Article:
by Casey Brienza,


GN 23

Berserk GN 23
The journey to the safety of Puck's homeland continues, but Guts' nerves are wearing thin under the pressure of staying alive. Against his better judgment, he is taking it all out on Casca, and after being gang-raped by some bandits, she no longer trusts him. Fortunately, Isidro, Farnese, and Serpico soon catch up and join the band. Meanwhile, the newly reincarnated Griffith is again attracting warriors to his standard. His latest recruit is the adolescent noble Mule, saved by the Band of the Hawk from the Kushan. Mule befriends the clairvoyant Sonia and finds himself overawed by the beautiful and charismatic Griffith, who ordinary people are—for good reason—treating like a god on earth.

The climatic story arc that culminated in the resurrection of Griffith has passed, and a new chapter in the epic hack 'n slash fantasy that is Kentaro Miura's Berserk has, as they say, begun. Volume twenty three begins where volume twenty two left off: Griffith still wants a kingdom of his own and is busy assembling a new Band of the Hawk. Guts, meanwhile, has decided to escort the mentally damaged Casca to the safety of the fairy Puck's homeland, where the Mark of Sacrifice on her breast will not attract man-eating demons.

Now granted, nothing of particularly earth-shattering import to the characters happens here, nor is anything of particularly earth-shattering import to the story revealed to the reader. The plot is, to put it bluntly, at a bit of a low ebb right now. Not every chapter can top the Eclipse! Nevertheless, this proves to be an exceedingly well-balanced volume in every respect, a near-perfect mixture of sex and violence, character development, comic relief (courtesy of, as always, Puck and Isidro), and transcendent yet sinister beauty.

The thoughtful character development comes at the beginning and the end of the volume, respectively, effectively bookending the more fanservice-oriented, gratuitous bits (a.k.a. bloodshed and sexual assault). In the final chapter, for example, we have Farnese coming to grips with her own vulnerability and uselessness. Charged with protecting Casca, she briefly loses track of her and gets hopelessly lost in the forest trying to find her. Though soon rescued by her companions, she realizes that she has no choice but to continue on her path if she wishes to find herself. The beginning of the book, on the other hand, shows Guts in the process of losing himself. He has Casca back, but it sure doesn't take him long before he starts driving her away with a madness-driven physical assault. It is not clear if some demon (a fox-like creature with lightning bolts for eyes?) is driving him to hurt her, or if it's just his own deranged and damaged psyche taking control of his better nature. Either way, it's fast becoming clear that what Guts most wants in this world is not to see Casca smile again but rather to see Griffith again…though whether to attack him, serve him, or some combination of the two is left to the reader's imagination.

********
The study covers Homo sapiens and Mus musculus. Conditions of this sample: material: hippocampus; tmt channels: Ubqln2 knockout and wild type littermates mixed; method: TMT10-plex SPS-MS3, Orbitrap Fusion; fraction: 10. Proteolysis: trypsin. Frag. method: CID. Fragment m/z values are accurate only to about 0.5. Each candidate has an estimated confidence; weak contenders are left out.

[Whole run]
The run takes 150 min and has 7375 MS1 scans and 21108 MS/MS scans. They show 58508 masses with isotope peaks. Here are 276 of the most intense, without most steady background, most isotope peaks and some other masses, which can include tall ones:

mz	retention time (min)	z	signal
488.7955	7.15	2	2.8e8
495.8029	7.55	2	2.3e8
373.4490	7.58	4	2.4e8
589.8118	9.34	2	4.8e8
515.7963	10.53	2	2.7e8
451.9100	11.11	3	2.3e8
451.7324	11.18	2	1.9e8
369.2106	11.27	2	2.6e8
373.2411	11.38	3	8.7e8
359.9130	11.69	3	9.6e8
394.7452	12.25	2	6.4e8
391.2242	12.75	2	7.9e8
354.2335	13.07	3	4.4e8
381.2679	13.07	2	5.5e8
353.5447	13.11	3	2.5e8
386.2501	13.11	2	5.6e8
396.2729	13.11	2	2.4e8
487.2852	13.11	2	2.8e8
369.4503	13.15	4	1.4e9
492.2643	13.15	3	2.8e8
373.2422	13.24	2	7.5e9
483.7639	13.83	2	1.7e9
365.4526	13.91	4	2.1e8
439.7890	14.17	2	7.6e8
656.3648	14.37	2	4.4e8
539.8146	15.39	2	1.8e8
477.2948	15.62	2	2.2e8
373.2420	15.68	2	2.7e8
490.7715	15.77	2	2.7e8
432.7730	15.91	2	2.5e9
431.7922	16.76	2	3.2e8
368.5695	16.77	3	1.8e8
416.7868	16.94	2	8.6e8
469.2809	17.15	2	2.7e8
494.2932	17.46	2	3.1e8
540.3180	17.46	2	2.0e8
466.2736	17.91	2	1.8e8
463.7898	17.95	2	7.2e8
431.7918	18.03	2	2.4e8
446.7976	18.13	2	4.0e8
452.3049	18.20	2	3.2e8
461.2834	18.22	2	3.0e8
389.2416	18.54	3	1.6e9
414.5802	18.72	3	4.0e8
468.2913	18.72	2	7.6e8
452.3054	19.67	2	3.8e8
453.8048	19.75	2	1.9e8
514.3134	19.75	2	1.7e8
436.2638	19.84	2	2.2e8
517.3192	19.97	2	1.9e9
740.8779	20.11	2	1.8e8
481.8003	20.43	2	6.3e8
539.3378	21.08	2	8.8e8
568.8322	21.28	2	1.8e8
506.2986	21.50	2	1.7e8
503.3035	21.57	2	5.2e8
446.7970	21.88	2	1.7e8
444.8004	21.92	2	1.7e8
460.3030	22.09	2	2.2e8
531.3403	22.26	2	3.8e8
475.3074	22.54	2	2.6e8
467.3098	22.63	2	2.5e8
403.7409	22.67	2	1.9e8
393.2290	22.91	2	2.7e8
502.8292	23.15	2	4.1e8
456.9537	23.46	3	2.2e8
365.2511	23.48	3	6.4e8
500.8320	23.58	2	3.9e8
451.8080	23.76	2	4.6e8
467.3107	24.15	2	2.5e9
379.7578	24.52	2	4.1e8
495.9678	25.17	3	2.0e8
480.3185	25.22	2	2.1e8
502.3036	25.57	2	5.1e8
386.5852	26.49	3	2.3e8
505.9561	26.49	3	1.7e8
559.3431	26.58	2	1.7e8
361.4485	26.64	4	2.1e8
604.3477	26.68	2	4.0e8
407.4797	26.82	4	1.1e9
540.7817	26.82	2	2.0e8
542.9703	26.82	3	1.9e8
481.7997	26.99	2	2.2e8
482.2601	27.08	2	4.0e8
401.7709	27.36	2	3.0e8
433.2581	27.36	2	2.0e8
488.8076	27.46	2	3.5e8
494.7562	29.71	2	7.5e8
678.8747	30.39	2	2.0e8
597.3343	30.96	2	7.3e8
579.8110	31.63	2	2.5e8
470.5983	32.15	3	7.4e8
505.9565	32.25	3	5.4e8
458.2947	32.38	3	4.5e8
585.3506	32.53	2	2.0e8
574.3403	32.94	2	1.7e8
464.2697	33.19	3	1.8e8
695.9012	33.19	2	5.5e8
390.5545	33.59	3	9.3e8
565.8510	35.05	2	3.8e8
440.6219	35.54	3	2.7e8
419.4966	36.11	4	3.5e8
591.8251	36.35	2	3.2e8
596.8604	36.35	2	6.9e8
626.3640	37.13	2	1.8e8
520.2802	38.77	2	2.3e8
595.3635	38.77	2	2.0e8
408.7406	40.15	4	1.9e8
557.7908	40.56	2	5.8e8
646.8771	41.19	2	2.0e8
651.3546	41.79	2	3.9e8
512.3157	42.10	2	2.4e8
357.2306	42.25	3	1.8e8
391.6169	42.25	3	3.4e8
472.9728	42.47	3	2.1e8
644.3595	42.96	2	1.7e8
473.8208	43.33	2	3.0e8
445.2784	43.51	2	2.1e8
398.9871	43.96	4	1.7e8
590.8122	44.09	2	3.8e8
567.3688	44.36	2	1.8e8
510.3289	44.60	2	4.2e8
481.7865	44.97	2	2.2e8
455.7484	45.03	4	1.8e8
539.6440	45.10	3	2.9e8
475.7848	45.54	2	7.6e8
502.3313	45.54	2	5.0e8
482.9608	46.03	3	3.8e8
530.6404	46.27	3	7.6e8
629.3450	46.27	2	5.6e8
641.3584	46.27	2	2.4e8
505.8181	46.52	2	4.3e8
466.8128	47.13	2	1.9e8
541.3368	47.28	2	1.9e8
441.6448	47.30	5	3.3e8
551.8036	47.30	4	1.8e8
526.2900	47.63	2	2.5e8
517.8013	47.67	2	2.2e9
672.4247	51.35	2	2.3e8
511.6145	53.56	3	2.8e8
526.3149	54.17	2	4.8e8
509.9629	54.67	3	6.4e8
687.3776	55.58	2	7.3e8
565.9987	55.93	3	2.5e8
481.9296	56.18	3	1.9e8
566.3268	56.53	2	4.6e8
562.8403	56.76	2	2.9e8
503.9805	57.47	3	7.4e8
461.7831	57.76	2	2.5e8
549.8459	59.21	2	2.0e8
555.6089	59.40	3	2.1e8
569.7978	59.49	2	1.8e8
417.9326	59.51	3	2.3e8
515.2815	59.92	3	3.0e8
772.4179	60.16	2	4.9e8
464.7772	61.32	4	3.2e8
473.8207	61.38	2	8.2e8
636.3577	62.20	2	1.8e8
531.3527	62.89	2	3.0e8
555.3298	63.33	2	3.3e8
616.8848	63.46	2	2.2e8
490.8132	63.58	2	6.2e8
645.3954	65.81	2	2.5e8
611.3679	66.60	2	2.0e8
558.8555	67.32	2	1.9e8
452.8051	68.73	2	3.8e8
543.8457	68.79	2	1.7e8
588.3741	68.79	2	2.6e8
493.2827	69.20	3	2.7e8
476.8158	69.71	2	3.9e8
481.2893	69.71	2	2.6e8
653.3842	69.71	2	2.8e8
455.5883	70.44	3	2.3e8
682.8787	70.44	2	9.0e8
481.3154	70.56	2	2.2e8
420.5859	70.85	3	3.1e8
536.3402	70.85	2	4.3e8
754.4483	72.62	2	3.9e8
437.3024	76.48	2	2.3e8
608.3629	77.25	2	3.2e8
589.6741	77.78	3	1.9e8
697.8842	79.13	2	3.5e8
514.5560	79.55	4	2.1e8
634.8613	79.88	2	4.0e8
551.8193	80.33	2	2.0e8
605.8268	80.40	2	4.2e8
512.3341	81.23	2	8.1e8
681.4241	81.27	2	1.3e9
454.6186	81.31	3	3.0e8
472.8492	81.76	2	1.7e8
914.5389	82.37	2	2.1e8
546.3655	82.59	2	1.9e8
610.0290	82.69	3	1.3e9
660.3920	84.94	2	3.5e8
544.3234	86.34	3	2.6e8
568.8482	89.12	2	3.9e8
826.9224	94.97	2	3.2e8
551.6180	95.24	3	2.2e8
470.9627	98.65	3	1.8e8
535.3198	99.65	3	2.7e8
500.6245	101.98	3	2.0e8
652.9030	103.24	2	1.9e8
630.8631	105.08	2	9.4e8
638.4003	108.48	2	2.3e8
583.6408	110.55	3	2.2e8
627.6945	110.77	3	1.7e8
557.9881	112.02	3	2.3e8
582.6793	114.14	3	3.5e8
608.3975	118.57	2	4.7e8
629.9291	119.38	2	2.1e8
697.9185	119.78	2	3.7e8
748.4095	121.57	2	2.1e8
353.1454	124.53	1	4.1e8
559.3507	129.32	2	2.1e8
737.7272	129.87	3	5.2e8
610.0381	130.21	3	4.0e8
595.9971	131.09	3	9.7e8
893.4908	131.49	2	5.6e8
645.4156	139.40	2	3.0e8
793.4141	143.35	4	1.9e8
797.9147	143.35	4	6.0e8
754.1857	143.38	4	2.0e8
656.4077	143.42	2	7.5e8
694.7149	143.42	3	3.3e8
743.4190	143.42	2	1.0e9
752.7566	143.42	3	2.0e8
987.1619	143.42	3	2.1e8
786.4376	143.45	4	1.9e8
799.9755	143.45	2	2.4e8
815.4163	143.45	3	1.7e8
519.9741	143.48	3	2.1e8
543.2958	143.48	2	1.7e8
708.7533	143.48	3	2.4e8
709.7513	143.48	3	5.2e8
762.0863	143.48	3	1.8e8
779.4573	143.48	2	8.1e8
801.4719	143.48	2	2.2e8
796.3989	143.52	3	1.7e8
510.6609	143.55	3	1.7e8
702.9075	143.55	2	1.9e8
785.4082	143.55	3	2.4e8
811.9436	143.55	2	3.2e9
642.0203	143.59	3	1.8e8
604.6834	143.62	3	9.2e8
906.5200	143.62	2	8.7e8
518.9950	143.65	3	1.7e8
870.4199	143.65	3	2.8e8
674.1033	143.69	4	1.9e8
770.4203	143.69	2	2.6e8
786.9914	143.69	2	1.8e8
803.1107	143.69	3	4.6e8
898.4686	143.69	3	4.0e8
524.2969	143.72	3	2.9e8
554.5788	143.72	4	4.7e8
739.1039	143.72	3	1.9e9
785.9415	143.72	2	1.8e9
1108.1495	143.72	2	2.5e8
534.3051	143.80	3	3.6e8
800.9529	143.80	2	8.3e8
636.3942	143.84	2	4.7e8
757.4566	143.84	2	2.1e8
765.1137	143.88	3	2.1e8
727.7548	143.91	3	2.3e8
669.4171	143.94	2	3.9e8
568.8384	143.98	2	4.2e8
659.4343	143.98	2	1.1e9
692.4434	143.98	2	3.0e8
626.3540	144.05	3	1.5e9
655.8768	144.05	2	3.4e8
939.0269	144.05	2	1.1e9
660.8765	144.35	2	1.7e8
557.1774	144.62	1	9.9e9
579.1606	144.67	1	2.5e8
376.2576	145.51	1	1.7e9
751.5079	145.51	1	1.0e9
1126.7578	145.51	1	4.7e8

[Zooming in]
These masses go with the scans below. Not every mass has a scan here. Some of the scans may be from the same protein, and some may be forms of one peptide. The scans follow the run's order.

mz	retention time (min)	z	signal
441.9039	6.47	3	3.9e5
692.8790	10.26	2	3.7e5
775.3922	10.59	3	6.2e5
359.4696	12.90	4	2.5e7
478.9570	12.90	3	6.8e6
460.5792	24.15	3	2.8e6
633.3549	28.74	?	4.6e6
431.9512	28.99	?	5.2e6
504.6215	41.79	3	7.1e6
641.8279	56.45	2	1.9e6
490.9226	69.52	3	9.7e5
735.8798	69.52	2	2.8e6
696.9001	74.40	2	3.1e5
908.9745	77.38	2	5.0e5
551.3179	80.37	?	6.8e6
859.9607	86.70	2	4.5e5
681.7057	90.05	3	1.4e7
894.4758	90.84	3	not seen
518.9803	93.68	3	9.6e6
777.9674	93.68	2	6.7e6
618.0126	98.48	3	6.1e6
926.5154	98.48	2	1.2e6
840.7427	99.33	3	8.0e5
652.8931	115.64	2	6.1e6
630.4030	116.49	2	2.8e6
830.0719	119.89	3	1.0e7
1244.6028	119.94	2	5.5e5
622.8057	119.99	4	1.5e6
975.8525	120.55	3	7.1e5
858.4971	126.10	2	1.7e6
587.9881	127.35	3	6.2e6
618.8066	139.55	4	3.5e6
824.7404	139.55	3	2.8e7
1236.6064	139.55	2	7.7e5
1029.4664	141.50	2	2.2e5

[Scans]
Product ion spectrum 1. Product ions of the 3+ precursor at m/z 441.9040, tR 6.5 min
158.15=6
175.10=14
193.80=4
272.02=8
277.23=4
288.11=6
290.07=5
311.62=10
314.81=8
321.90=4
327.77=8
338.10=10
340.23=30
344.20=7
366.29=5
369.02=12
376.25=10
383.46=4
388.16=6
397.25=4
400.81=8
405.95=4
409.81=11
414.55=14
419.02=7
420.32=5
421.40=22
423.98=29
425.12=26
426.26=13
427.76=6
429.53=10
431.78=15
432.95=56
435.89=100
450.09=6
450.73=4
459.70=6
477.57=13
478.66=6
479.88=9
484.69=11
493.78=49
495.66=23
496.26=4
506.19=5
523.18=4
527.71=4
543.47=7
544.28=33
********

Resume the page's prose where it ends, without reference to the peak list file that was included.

As for Griffith, who is looking even more divine and lush-lipped than usual, the intervention of his army on behalf of a troop of Midland forces led by the youthful Lord Mule constitutes the major action scene of the volume. It's a pretty standard large-scale bloodbath, with the major players the odd collection of characters that joined up with Griffith in volume twenty two. Most notable is Sonia, who looks like a naïve little lamb amidst all of her beastly compatriots, particularly when clinging affectionately to Griffith. Griffith, for his part, is doing the Messiah shtick for the refugee Midlanders, conjuring spirits of the battle dead to console their families. It's an exquisitely lovely scene—any number of shoujo mangaka would sacrifice their left hand to draw bishounen so well—and even more affecting because you can't quite shake the feeling that there's some exquisitely evil stuff lurking just behind the radiant façade.

As always, Miura's artwork is exquisite and, remarkably, drawn without the help of an army of assistants. And while he has been great right from the first page of volume one, he has improved over the many years of working on Berserk. Nothing ever looks inconsistent, and the changes have been subtle. But they become especially noticeable with the reappearance of Griffith after such a long absence. Also, the Dark Horse edition includes a double-sided fold-out poster, which is a much-appreciated bonus that has only begun appearing recently. Anyway, Berserk is one manga series that is simply not to be missed, and fans who have remained loyal thus far will not be disappointed in the least.

Production Info:
Overall : A
Story : A-
Art : A+

+ Great story, gorgeous art, and plenty of sexual and violent action. Something, in short, to please everybody.
The series pacing is dragging a bit, and it's not clear at this point quite where the overarching story is going.

Story & Art: Kentarou Miura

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